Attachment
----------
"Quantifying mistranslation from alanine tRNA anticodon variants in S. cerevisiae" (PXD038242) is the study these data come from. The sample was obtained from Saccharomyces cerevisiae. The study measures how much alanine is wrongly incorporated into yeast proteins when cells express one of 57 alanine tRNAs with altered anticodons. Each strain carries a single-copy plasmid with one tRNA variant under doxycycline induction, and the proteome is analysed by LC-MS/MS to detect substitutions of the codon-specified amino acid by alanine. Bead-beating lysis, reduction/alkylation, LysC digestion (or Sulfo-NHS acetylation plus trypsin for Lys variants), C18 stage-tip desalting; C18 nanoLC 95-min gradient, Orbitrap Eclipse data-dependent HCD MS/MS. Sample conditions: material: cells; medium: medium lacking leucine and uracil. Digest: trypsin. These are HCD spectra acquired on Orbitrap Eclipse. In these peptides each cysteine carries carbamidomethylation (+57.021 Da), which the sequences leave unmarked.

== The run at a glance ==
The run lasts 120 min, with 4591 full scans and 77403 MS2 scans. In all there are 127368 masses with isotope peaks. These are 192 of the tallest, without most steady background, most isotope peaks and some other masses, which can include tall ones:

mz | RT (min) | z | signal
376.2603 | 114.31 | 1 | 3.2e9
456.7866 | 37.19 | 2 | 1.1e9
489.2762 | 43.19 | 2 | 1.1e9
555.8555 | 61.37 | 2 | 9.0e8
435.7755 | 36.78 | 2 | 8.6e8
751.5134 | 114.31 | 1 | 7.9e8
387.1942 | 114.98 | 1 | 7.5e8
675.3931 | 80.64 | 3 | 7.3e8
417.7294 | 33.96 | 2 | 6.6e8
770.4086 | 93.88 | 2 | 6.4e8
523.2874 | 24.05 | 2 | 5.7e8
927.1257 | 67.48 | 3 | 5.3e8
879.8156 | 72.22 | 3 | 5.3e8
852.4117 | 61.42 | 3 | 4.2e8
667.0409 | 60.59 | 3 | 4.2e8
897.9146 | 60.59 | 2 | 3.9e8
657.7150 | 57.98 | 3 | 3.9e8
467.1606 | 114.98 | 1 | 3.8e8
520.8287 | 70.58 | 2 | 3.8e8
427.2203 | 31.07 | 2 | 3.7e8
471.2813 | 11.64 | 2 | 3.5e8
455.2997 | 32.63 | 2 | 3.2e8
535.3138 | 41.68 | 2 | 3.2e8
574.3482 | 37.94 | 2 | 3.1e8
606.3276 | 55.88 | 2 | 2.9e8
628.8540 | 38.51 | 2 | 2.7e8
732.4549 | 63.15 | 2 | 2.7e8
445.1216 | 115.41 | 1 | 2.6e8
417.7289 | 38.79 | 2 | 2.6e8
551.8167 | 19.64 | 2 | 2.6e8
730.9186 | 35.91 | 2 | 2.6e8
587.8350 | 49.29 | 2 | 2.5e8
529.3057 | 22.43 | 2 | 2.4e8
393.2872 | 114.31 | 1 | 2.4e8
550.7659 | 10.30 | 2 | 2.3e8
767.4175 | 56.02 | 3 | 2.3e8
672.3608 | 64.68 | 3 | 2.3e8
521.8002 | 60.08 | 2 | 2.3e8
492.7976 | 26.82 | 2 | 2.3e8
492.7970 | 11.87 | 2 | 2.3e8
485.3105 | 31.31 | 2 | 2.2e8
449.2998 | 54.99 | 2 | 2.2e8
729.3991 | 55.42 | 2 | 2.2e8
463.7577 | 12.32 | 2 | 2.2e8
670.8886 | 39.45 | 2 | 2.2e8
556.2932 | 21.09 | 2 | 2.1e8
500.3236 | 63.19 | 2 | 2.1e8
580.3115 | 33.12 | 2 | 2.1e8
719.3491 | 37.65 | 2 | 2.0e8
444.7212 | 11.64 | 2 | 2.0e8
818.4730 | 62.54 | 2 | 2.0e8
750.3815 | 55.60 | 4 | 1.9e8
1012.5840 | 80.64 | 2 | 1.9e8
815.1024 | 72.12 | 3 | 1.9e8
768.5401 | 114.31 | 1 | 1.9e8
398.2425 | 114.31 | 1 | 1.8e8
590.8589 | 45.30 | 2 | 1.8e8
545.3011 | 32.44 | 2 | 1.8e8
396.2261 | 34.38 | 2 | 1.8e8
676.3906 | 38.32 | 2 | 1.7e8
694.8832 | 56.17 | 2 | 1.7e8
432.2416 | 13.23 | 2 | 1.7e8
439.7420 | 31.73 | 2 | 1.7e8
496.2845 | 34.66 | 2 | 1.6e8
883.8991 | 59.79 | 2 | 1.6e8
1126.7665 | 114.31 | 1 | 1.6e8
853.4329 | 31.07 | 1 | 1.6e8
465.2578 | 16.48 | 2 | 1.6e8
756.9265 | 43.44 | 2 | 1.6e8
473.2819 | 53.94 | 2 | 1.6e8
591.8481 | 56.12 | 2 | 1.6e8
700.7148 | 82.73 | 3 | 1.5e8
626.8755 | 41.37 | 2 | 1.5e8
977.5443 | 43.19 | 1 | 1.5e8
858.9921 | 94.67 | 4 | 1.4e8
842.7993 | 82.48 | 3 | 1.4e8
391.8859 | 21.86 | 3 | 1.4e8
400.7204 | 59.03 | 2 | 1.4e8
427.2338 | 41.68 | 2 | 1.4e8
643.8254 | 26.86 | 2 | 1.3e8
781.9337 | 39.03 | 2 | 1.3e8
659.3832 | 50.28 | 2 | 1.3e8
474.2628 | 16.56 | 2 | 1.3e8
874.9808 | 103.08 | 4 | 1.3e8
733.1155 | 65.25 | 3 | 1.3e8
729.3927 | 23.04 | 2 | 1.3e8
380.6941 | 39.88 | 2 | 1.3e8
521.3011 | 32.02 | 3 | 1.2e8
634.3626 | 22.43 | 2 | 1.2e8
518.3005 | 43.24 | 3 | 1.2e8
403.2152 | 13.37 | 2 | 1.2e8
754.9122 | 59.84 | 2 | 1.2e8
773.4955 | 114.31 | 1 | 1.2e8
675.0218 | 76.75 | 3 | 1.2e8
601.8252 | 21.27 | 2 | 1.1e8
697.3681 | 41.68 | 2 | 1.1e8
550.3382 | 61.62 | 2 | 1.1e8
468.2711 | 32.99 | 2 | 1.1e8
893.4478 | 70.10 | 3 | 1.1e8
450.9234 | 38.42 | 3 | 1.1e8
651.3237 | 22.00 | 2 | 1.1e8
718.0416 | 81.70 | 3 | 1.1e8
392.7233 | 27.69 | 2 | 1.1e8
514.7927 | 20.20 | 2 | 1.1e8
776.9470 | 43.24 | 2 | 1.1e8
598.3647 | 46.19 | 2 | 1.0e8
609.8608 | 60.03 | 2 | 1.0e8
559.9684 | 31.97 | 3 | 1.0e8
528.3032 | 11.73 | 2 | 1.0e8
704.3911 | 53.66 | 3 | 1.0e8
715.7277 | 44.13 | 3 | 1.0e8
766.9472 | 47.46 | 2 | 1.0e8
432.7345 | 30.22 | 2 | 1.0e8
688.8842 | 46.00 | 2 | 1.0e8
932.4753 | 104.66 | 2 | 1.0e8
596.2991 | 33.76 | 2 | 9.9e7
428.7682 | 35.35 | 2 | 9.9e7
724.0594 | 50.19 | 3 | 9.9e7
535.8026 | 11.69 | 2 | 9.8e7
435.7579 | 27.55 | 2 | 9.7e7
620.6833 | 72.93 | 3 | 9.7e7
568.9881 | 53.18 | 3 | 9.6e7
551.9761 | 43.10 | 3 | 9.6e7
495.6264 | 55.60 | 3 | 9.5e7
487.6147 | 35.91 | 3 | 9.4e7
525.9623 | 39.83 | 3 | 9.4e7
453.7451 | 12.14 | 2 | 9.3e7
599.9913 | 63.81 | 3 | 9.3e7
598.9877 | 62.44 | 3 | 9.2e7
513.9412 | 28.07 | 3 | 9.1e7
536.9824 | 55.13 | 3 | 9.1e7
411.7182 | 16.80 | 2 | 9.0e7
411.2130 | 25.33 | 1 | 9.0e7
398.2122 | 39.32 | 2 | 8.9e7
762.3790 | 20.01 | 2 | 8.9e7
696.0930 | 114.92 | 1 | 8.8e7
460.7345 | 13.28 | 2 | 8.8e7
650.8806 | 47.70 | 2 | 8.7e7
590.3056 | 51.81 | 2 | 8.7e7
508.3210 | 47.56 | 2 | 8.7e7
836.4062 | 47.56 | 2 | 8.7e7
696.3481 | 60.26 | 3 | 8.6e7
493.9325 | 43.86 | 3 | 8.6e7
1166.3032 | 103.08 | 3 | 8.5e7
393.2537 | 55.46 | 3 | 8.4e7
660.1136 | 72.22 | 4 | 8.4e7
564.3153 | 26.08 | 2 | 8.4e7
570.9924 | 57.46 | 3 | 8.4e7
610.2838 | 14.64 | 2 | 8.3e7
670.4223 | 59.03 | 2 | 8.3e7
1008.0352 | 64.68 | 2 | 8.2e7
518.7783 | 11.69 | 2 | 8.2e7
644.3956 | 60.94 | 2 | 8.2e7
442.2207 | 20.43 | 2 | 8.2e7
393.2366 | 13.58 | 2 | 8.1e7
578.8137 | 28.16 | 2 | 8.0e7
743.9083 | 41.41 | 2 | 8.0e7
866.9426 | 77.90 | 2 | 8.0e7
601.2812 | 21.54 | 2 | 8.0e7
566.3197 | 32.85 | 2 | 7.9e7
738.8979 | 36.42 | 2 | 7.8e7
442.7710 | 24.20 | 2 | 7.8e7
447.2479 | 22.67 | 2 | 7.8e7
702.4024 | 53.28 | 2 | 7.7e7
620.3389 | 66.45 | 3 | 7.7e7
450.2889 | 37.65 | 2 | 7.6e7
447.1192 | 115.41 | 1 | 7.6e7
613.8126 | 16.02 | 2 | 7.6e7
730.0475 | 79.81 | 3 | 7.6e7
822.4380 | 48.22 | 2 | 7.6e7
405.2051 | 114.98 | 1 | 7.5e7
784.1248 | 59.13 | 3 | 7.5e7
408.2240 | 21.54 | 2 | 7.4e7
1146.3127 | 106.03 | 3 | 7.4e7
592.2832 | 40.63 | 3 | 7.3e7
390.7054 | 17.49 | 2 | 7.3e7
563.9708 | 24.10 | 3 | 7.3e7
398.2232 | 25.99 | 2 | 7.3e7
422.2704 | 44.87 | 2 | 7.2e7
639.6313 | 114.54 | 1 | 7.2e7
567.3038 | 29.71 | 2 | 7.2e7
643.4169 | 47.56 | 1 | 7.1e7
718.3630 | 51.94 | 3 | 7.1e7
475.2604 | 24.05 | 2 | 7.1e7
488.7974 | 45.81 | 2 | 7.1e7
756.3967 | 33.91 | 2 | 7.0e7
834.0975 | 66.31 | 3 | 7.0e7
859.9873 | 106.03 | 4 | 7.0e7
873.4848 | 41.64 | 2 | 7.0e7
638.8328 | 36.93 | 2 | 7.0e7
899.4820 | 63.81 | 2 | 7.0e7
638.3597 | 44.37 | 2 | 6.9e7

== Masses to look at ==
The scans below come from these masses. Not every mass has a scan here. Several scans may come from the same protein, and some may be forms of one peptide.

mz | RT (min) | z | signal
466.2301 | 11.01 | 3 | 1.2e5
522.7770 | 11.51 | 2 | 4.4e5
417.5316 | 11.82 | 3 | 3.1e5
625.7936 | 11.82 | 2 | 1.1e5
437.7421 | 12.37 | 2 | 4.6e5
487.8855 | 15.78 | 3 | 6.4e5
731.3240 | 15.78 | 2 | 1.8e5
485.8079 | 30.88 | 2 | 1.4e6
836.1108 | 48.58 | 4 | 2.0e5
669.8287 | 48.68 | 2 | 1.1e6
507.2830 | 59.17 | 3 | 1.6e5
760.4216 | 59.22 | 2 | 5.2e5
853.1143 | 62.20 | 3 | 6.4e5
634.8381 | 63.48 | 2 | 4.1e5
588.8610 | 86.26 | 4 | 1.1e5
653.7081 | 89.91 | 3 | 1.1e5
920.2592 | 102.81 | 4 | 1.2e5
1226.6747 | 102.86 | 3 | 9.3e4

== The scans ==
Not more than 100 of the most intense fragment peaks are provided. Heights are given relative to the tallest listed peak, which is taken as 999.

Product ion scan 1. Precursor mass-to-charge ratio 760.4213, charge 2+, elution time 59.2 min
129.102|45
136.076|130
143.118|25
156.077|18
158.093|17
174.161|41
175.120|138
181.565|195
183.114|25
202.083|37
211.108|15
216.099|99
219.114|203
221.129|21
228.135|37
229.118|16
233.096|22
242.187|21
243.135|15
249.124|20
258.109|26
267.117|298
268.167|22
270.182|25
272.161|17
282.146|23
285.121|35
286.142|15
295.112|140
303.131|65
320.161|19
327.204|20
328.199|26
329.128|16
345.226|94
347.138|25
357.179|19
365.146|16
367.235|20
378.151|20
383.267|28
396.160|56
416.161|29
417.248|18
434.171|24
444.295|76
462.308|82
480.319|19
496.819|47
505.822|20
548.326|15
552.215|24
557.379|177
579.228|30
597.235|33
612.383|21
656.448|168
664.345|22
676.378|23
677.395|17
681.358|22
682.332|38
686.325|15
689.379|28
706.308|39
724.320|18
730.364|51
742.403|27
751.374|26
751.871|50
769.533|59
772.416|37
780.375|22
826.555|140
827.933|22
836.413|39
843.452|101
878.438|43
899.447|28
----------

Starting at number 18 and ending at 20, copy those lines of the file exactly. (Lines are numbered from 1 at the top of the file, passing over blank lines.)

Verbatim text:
852.4117 | 61.42 | 3 | 4.2e8
667.0409 | 60.59 | 3 | 4.2e8
897.9146 | 60.59 | 2 | 3.9e8